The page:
WASHINGTON (Reuters) - House of Representatives Speaker John Boehner, the top Republican in Congress, expressed hope on Wednesday that automatic spending cuts could be averted if President Barack Obama quickly comes up with an alternative.
Boehner made the comments a day after Senate Republican leader Mitch McConnell said he expects the across-the-board cuts, known as sequester, to begin on schedule on March 1.
Boehner, standing before a blinking sign reading "Countdown to Obamaquester," said it is up to the president and his fellow Democrats in the Senate to move quickly.
"Sequester is bad policy. It takes a meat axe approach to government spending," Boehner, flanked by fellow House Republican leaders, said at a news conference.
"I would hope that it would not happen," Boehner.
"It is incumbent upon the president and Senate Democrats to show us their plan and stop the sequester from going into place," the speaker said.
Senate Democrats are crafting a plan, with a mix of tax hikes and spending cuts, that may be voted on by the chamber the week after next.
But Senate Republicans could block it with a procedural roadblock. Republicans contend that deficit reduction should be limited to spending cuts without any tax hikes.
"Read my lips: I'm not interested in an eleventh-hour negotiation," McConnell said.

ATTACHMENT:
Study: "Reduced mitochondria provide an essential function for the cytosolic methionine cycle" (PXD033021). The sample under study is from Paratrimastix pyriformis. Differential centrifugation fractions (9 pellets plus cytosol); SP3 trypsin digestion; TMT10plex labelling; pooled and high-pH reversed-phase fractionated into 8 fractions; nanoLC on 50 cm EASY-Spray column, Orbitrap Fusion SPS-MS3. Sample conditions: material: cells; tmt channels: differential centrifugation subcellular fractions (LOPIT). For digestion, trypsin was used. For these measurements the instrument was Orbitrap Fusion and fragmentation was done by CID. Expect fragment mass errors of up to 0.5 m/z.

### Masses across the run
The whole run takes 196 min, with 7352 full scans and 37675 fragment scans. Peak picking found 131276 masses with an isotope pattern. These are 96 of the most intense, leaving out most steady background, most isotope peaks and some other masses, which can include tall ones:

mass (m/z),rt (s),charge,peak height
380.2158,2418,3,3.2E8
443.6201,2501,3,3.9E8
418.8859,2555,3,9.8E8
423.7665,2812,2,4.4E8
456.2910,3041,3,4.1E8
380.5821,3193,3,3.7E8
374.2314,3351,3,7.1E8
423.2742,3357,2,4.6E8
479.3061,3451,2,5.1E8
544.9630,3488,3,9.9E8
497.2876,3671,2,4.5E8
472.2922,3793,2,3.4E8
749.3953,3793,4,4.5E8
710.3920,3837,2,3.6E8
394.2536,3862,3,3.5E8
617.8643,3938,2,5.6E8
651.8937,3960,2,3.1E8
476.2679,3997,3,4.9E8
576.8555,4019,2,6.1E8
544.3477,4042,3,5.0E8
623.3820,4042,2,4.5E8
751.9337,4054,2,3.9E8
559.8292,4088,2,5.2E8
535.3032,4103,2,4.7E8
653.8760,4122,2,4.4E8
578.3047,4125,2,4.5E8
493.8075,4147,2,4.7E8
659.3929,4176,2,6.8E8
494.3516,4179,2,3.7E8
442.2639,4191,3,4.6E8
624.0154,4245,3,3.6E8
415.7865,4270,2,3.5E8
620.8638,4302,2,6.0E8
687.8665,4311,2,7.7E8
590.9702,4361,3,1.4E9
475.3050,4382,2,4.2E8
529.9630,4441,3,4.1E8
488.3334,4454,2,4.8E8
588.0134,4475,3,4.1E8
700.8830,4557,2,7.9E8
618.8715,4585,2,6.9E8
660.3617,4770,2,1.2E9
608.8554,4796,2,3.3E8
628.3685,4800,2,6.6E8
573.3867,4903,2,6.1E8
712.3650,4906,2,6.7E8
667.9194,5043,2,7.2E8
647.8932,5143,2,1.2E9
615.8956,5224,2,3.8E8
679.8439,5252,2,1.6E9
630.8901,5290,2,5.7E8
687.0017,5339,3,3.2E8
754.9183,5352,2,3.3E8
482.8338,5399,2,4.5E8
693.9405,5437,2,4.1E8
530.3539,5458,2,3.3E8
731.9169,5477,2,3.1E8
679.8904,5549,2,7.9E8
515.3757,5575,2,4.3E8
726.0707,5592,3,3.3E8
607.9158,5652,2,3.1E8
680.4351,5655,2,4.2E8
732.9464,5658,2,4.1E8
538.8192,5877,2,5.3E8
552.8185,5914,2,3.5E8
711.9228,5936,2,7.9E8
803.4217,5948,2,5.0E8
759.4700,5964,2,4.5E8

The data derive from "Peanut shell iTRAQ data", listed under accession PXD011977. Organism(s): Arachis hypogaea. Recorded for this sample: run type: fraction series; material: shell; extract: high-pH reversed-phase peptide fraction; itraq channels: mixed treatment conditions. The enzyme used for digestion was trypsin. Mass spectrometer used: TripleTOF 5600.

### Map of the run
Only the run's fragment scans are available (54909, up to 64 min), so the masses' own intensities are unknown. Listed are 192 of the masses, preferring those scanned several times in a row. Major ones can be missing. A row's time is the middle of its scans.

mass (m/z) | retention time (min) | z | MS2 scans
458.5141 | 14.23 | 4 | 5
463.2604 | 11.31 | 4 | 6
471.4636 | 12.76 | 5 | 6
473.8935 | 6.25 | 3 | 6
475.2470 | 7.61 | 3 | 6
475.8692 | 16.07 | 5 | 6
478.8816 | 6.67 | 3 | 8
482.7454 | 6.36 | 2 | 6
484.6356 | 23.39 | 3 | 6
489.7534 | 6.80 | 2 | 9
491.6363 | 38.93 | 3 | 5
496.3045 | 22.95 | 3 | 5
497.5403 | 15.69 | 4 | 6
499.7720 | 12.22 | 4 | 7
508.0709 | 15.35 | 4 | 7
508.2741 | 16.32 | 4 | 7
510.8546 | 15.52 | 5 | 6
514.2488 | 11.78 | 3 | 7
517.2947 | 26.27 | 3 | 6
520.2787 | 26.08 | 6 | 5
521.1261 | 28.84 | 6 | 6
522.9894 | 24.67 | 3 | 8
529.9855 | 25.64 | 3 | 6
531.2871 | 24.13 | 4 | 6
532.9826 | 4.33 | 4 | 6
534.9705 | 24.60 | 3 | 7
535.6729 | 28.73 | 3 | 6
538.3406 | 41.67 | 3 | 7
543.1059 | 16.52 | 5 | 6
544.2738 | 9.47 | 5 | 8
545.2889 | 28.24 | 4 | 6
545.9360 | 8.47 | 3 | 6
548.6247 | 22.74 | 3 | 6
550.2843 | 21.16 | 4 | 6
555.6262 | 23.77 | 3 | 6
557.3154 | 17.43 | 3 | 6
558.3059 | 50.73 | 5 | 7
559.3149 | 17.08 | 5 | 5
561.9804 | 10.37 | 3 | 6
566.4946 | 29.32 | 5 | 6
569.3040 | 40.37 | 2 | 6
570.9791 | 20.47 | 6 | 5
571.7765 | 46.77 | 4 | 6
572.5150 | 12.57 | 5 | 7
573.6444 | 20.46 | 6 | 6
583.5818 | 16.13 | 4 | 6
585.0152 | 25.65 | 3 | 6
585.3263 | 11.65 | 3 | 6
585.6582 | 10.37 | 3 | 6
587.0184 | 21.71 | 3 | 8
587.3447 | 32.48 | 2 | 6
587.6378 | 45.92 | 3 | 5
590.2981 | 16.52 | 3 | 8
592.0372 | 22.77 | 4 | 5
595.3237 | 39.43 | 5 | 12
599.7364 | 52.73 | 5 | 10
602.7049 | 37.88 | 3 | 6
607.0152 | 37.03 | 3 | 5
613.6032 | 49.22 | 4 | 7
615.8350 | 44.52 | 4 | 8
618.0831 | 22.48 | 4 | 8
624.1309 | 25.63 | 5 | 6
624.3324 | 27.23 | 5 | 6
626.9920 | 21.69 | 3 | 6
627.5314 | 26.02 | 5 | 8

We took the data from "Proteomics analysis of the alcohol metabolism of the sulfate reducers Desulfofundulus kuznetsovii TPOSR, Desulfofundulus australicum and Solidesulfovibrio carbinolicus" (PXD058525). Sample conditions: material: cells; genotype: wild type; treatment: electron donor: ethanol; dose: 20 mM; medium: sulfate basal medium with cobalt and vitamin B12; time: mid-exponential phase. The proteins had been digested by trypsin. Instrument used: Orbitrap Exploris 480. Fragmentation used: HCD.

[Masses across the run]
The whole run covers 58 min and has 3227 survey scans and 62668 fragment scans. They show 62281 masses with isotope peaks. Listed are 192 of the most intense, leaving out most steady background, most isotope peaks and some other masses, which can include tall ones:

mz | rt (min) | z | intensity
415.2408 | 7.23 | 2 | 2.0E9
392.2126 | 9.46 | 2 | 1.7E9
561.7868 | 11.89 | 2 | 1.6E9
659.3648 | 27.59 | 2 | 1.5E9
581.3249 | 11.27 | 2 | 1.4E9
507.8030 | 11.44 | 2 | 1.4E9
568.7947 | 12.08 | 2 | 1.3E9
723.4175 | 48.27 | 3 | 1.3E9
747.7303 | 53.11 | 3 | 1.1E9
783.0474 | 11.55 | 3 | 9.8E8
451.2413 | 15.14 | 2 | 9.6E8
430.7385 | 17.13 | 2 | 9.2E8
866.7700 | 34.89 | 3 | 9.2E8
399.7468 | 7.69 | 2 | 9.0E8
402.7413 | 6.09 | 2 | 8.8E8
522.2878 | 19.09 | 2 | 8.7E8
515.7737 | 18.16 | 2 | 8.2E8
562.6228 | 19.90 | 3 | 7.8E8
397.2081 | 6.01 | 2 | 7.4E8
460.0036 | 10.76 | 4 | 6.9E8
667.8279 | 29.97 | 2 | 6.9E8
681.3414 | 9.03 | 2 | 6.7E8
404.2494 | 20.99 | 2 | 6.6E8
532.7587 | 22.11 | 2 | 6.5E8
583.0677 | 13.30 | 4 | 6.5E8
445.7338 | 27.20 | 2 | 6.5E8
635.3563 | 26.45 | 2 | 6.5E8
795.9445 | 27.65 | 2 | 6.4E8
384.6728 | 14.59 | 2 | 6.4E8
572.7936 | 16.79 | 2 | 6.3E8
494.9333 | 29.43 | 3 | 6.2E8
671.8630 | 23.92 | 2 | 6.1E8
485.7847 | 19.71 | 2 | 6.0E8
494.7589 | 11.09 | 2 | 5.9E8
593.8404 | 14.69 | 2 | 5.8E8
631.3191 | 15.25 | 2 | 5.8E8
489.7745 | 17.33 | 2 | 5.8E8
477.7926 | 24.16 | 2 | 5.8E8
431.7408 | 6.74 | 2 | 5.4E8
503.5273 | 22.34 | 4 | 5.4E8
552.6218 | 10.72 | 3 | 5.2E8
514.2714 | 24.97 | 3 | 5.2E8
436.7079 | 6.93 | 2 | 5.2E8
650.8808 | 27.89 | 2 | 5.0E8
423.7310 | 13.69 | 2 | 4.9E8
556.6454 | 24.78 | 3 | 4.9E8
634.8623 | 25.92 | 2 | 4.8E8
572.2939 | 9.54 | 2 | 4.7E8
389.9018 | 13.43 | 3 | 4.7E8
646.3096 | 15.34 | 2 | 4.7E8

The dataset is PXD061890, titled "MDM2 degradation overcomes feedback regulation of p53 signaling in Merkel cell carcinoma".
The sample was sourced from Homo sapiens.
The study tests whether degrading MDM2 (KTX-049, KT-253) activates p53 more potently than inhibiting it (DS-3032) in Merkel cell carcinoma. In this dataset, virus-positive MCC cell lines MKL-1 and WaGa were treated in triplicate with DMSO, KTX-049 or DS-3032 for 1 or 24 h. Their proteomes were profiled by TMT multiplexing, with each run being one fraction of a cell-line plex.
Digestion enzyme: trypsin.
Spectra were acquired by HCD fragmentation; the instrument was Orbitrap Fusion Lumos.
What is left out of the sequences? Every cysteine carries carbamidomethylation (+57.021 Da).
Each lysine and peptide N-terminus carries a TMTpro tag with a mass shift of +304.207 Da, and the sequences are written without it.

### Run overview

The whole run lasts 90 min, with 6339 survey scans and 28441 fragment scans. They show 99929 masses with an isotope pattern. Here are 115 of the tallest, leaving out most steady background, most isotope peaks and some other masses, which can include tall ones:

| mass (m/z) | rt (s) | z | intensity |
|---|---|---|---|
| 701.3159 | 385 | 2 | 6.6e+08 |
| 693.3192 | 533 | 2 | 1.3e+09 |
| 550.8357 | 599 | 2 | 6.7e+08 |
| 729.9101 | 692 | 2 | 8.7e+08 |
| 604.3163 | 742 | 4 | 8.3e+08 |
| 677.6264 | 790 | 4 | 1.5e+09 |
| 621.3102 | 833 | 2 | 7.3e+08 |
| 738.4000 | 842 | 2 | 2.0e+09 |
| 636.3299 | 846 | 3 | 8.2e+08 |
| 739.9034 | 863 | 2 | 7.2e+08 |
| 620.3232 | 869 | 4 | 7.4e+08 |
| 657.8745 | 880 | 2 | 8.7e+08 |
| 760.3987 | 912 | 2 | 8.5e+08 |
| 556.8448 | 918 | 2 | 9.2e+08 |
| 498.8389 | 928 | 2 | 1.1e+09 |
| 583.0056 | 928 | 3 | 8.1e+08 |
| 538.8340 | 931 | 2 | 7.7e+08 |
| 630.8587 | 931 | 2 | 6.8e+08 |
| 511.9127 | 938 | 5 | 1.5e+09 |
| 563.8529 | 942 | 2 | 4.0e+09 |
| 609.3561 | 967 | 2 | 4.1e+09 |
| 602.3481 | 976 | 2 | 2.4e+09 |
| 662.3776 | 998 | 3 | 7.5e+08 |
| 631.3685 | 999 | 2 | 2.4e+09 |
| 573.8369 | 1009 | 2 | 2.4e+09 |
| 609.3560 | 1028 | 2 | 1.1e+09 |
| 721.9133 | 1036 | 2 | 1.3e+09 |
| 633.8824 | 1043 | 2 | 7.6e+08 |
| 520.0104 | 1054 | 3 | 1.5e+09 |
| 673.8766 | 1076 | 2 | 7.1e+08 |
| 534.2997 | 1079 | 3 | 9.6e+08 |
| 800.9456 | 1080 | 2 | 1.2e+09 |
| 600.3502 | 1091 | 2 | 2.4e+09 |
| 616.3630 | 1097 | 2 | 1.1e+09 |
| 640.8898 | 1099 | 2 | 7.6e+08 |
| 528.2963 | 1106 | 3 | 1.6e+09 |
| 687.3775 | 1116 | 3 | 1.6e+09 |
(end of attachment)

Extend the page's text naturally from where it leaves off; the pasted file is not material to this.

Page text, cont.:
"It's pretty clear to me that the sequester's going to go into effect," McConnell said. "I have seen no evidence that the House plans to act on this matter before the end of the month."
Sequester was set in motion in August 2011 as part of a bipartisan deficit-reduction deal.
These cuts were supposed to be so draconian that Congress would be inspired to replace them with more thoughtful ways of reducing the budget deficit.
But Republicans and Democrats have been unable to agree on a substitute.
The cuts will be split evenly between military programs and domestic discretionary spending, with the first seven months' worth coming to about $85 billion if Congress fails to act before March 1.
Boehner has declined to reintroduce legislation passed by the House last year that would shift the cuts from the military to other domestic programs.
Instead, he has simply pinned blame for the looming cuts on Obama, and argued that it is now up for the Democratic-controlled Senate to act.
(Reporting by Thomas Ferraro, David Lawder and Kim Dixon; Editing by Doina Chiacu)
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